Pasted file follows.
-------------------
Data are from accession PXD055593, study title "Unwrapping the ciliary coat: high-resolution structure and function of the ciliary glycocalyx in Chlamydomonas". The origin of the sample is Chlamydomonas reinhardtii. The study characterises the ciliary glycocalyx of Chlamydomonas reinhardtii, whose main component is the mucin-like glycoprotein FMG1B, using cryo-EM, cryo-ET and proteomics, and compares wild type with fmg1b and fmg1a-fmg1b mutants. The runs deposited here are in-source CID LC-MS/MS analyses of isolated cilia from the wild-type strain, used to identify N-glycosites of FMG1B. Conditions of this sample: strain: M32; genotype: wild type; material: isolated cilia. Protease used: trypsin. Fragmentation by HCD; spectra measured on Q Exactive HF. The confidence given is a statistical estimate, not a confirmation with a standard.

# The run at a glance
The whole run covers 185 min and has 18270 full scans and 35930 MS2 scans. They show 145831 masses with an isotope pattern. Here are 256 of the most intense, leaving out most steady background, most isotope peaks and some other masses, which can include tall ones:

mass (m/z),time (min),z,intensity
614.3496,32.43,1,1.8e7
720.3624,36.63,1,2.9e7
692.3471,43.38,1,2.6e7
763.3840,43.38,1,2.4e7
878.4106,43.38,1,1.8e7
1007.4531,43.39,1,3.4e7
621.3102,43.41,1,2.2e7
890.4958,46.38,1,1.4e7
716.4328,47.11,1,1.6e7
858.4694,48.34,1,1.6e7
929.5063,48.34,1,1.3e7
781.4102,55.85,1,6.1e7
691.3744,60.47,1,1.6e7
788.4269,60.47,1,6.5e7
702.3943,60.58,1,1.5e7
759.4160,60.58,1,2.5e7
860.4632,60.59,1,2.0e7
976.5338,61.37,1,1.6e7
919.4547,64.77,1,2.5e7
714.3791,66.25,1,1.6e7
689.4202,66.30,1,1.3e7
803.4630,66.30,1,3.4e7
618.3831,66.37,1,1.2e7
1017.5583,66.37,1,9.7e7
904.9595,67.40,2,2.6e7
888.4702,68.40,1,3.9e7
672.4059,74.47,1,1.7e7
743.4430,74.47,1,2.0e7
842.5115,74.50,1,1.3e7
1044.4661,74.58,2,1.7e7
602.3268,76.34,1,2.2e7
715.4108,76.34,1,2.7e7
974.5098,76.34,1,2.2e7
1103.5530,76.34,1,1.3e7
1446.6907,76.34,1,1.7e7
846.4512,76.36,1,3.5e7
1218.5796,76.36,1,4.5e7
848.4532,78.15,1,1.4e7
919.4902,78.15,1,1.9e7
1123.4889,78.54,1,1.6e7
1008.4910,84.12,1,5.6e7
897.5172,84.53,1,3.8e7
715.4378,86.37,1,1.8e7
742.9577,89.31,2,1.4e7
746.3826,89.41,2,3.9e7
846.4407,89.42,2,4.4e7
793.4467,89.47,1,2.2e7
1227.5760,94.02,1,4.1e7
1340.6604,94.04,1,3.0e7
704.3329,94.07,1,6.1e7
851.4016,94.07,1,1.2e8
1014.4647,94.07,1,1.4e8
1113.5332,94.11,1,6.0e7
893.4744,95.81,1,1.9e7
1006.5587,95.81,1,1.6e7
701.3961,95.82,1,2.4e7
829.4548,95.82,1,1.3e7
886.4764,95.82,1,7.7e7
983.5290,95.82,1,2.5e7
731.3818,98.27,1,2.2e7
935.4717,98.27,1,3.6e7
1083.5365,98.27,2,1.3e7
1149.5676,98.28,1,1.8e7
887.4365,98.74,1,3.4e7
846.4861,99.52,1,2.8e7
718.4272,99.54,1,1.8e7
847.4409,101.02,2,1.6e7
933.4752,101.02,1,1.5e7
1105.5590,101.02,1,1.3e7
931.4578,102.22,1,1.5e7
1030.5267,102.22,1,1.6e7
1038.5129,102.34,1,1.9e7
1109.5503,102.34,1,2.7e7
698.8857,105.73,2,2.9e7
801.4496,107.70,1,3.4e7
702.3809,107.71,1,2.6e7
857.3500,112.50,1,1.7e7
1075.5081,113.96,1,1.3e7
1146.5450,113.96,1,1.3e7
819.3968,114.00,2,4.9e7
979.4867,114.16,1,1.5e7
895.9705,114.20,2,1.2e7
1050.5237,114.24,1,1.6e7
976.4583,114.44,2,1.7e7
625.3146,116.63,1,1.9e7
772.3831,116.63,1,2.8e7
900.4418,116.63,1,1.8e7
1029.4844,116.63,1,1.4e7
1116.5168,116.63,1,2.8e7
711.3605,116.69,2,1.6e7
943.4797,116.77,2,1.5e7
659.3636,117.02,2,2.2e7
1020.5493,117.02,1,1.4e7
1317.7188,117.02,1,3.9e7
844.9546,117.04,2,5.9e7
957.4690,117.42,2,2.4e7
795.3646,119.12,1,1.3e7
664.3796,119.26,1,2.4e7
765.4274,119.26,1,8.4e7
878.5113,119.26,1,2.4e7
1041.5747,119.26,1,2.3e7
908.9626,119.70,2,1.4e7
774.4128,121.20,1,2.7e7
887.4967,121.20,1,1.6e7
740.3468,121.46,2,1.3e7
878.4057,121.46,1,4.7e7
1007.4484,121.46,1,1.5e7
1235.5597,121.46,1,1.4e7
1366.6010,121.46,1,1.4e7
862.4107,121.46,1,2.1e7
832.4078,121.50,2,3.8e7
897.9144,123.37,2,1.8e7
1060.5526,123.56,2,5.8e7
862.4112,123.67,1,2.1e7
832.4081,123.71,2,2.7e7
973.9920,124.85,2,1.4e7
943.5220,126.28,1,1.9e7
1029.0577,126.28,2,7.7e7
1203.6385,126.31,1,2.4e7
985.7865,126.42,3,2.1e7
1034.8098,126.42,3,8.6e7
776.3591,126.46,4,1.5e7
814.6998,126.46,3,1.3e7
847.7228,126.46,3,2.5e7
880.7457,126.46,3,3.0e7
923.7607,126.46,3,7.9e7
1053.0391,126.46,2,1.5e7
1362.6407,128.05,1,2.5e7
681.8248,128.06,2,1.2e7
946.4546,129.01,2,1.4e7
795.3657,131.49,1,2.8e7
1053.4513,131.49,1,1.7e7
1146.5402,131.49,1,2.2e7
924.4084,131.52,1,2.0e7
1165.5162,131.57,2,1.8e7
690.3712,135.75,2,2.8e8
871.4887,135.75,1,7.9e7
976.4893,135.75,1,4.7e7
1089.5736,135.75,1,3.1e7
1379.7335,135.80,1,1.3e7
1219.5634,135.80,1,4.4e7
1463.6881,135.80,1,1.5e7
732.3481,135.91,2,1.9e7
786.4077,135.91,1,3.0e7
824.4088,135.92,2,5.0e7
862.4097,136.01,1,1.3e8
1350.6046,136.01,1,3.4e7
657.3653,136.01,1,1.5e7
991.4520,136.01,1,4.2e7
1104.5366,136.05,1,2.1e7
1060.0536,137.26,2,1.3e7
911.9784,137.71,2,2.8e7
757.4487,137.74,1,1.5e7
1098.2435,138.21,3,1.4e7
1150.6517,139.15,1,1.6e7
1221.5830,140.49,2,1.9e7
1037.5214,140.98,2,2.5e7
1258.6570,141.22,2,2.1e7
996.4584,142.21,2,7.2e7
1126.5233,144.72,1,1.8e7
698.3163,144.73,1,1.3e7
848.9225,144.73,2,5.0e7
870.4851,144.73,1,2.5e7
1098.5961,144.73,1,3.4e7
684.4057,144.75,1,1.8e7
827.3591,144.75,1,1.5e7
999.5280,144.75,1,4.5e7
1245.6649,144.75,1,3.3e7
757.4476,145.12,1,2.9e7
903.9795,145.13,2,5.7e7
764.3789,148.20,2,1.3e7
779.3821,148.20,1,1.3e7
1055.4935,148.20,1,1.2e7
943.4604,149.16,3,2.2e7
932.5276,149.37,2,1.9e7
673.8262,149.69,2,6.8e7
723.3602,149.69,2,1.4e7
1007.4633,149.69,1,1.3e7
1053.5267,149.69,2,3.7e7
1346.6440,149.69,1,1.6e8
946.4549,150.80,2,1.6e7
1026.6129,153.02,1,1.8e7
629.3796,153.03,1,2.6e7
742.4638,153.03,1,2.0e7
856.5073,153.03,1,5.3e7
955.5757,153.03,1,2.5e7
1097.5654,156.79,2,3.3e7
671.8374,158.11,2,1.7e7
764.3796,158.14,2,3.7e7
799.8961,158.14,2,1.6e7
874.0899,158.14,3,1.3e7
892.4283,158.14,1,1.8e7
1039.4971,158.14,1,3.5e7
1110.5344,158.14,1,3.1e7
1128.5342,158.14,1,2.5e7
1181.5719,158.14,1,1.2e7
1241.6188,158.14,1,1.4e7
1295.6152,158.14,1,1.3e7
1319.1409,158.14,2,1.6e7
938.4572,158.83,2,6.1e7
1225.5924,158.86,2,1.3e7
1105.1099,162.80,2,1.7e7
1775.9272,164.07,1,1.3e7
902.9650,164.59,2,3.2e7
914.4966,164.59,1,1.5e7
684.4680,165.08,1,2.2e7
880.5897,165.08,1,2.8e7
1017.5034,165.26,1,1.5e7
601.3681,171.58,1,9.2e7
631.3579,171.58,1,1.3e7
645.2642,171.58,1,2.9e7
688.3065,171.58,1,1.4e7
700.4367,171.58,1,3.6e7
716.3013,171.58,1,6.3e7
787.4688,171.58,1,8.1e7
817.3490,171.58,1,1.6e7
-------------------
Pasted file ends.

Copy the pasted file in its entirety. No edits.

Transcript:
Data are from accession PXD055593, study title "Unwrapping the ciliary coat: high-resolution structure and function of the ciliary glycocalyx in Chlamydomonas". The origin of the sample is Chlamydomonas reinhardtii. The study characterises the ciliary glycocalyx of Chlamydomonas reinhardtii, whose main component is the mucin-like glycoprotein FMG1B, using cryo-EM, cryo-ET and proteomics, and compares wild type with fmg1b and fmg1a-fmg1b mutants. The runs deposited here are in-source CID LC-MS/MS analyses of isolated cilia from the wild-type strain, used to identify N-glycosites of FMG1B. Conditions of this sample: strain: M32; genotype: wild type; material: isolated cilia. Protease used: trypsin. Fragmentation by HCD; spectra measured on Q Exactive HF. The confidence given is a statistical estimate, not a confirmation with a standard.

# The run at a glance
The whole run covers 185 min and has 18270 full scans and 35930 MS2 scans. They show 145831 masses with an isotope pattern. Here are 256 of the most intense, leaving out most steady background, most isotope peaks and some other masses, which can include tall ones:

mass (m/z),time (min),z,intensity
614.3496,32.43,1,1.8e7
720.3624,36.63,1,2.9e7
692.3471,43.38,1,2.6e7
763.3840,43.38,1,2.4e7
878.4106,43.38,1,1.8e7
1007.4531,43.39,1,3.4e7
621.3102,43.41,1,2.2e7
890.4958,46.38,1,1.4e7
716.4328,47.11,1,1.6e7
858.4694,48.34,1,1.6e7
929.5063,48.34,1,1.3e7
781.4102,55.85,1,6.1e7
691.3744,60.47,1,1.6e7
788.4269,60.47,1,6.5e7
702.3943,60.58,1,1.5e7
759.4160,60.58,1,2.5e7
860.4632,60.59,1,2.0e7
976.5338,61.37,1,1.6e7
919.4547,64.77,1,2.5e7
714.3791,66.25,1,1.6e7
689.4202,66.30,1,1.3e7
803.4630,66.30,1,3.4e7
618.3831,66.37,1,1.2e7
1017.5583,66.37,1,9.7e7
904.9595,67.40,2,2.6e7
888.4702,68.40,1,3.9e7
672.4059,74.47,1,1.7e7
743.4430,74.47,1,2.0e7
842.5115,74.50,1,1.3e7
1044.4661,74.58,2,1.7e7
602.3268,76.34,1,2.2e7
715.4108,76.34,1,2.7e7
974.5098,76.34,1,2.2e7
1103.5530,76.34,1,1.3e7
1446.6907,76.34,1,1.7e7
846.4512,76.36,1,3.5e7
1218.5796,76.36,1,4.5e7
848.4532,78.15,1,1.4e7
919.4902,78.15,1,1.9e7
1123.4889,78.54,1,1.6e7
1008.4910,84.12,1,5.6e7
897.5172,84.53,1,3.8e7
715.4378,86.37,1,1.8e7
742.9577,89.31,2,1.4e7
746.3826,89.41,2,3.9e7
846.4407,89.42,2,4.4e7
793.4467,89.47,1,2.2e7
1227.5760,94.02,1,4.1e7
1340.6604,94.04,1,3.0e7
704.3329,94.07,1,6.1e7
851.4016,94.07,1,1.2e8
1014.4647,94.07,1,1.4e8
1113.5332,94.11,1,6.0e7
893.4744,95.81,1,1.9e7
1006.5587,95.81,1,1.6e7
701.3961,95.82,1,2.4e7
829.4548,95.82,1,1.3e7
886.4764,95.82,1,7.7e7
983.5290,95.82,1,2.5e7
731.3818,98.27,1,2.2e7
935.4717,98.27,1,3.6e7
1083.5365,98.27,2,1.3e7
1149.5676,98.28,1,1.8e7
887.4365,98.74,1,3.4e7
846.4861,99.52,1,2.8e7
718.4272,99.54,1,1.8e7
847.4409,101.02,2,1.6e7
933.4752,101.02,1,1.5e7
1105.5590,101.02,1,1.3e7
931.4578,102.22,1,1.5e7
1030.5267,102.22,1,1.6e7
1038.5129,102.34,1,1.9e7
1109.5503,102.34,1,2.7e7
698.8857,105.73,2,2.9e7
801.4496,107.70,1,3.4e7
702.3809,107.71,1,2.6e7
857.3500,112.50,1,1.7e7
1075.5081,113.96,1,1.3e7
1146.5450,113.96,1,1.3e7
819.3968,114.00,2,4.9e7
979.4867,114.16,1,1.5e7
895.9705,114.20,2,1.2e7
1050.5237,114.24,1,1.6e7
976.4583,114.44,2,1.7e7
625.3146,116.63,1,1.9e7
772.3831,116.63,1,2.8e7
900.4418,116.63,1,1.8e7
1029.4844,116.63,1,1.4e7
1116.5168,116.63,1,2.8e7
711.3605,116.69,2,1.6e7
943.4797,116.77,2,1.5e7
659.3636,117.02,2,2.2e7
1020.5493,117.02,1,1.4e7
1317.7188,117.02,1,3.9e7
844.9546,117.04,2,5.9e7
957.4690,117.42,2,2.4e7
795.3646,119.12,1,1.3e7
664.3796,119.26,1,2.4e7
765.4274,119.26,1,8.4e7
878.5113,119.26,1,2.4e7
1041.5747,119.26,1,2.3e7
908.9626,119.70,2,1.4e7
774.4128,121.20,1,2.7e7
887.4967,121.20,1,1.6e7
740.3468,121.46,2,1.3e7
878.4057,121.46,1,4.7e7
1007.4484,121.46,1,1.5e7
1235.5597,121.46,1,1.4e7
1366.6010,121.46,1,1.4e7
862.4107,121.46,1,2.1e7
832.4078,121.50,2,3.8e7
897.9144,123.37,2,1.8e7
1060.5526,123.56,2,5.8e7
862.4112,123.67,1,2.1e7
832.4081,123.71,2,2.7e7
973.9920,124.85,2,1.4e7
943.5220,126.28,1,1.9e7
1029.0577,126.28,2,7.7e7
1203.6385,126.31,1,2.4e7
985.7865,126.42,3,2.1e7
1034.8098,126.42,3,8.6e7
776.3591,126.46,4,1.5e7
814.6998,126.46,3,1.3e7
847.7228,126.46,3,2.5e7
880.7457,126.46,3,3.0e7
923.7607,126.46,3,7.9e7
1053.0391,126.46,2,1.5e7
1362.6407,128.05,1,2.5e7
681.8248,128.06,2,1.2e7
946.4546,129.01,2,1.4e7
795.3657,131.49,1,2.8e7
1053.4513,131.49,1,1.7e7
1146.5402,131.49,1,2.2e7
924.4084,131.52,1,2.0e7
1165.5162,131.57,2,1.8e7
690.3712,135.75,2,2.8e8
871.4887,135.75,1,7.9e7
976.4893,135.75,1,4.7e7
1089.5736,135.75,1,3.1e7
1379.7335,135.80,1,1.3e7
1219.5634,135.80,1,4.4e7
1463.6881,135.80,1,1.5e7
732.3481,135.91,2,1.9e7
786.4077,135.91,1,3.0e7
824.4088,135.92,2,5.0e7
862.4097,136.01,1,1.3e8
1350.6046,136.01,1,3.4e7
657.3653,136.01,1,1.5e7
991.4520,136.01,1,4.2e7
1104.5366,136.05,1,2.1e7
1060.0536,137.26,2,1.3e7
911.9784,137.71,2,2.8e7
757.4487,137.74,1,1.5e7
1098.2435,138.21,3,1.4e7
1150.6517,139.15,1,1.6e7
1221.5830,140.49,2,1.9e7
1037.5214,140.98,2,2.5e7
1258.6570,141.22,2,2.1e7
996.4584,142.21,2,7.2e7
1126.5233,144.72,1,1.8e7
698.3163,144.73,1,1.3e7
848.9225,144.73,2,5.0e7
870.4851,144.73,1,2.5e7
1098.5961,144.73,1,3.4e7
684.4057,144.75,1,1.8e7
827.3591,144.75,1,1.5e7
999.5280,144.75,1,4.5e7
1245.6649,144.75,1,3.3e7
757.4476,145.12,1,2.9e7
903.9795,145.13,2,5.7e7
764.3789,148.20,2,1.3e7
779.3821,148.20,1,1.3e7
1055.4935,148.20,1,1.2e7
943.4604,149.16,3,2.2e7
932.5276,149.37,2,1.9e7
673.8262,149.69,2,6.8e7
723.3602,149.69,2,1.4e7
1007.4633,149.69,1,1.3e7
1053.5267,149.69,2,3.7e7
1346.6440,149.69,1,1.6e8
946.4549,150.80,2,1.6e7
1026.6129,153.02,1,1.8e7
629.3796,153.03,1,2.6e7
742.4638,153.03,1,2.0e7
856.5073,153.03,1,5.3e7
955.5757,153.03,1,2.5e7
1097.5654,156.79,2,3.3e7
671.8374,158.11,2,1.7e7
764.3796,158.14,2,3.7e7
799.8961,158.14,2,1.6e7
874.0899,158.14,3,1.3e7
892.4283,158.14,1,1.8e7
1039.4971,158.14,1,3.5e7
1110.5344,158.14,1,3.1e7
1128.5342,158.14,1,2.5e7
1181.5719,158.14,1,1.2e7
1241.6188,158.14,1,1.4e7
1295.6152,158.14,1,1.3e7
1319.1409,158.14,2,1.6e7
938.4572,158.83,2,6.1e7
1225.5924,158.86,2,1.3e7
1105.1099,162.80,2,1.7e7
1775.9272,164.07,1,1.3e7
902.9650,164.59,2,3.2e7
914.4966,164.59,1,1.5e7
684.4680,165.08,1,2.2e7
880.5897,165.08,1,2.8e7
1017.5034,165.26,1,1.5e7
601.3681,171.58,1,9.2e7
631.3579,171.58,1,1.3e7
645.2642,171.58,1,2.9e7
688.3065,171.58,1,1.4e7
700.4367,171.58,1,3.6e7
716.3013,171.58,1,6.3e7
787.4688,171.58,1,8.1e7
817.3490,171.58,1,1.6e7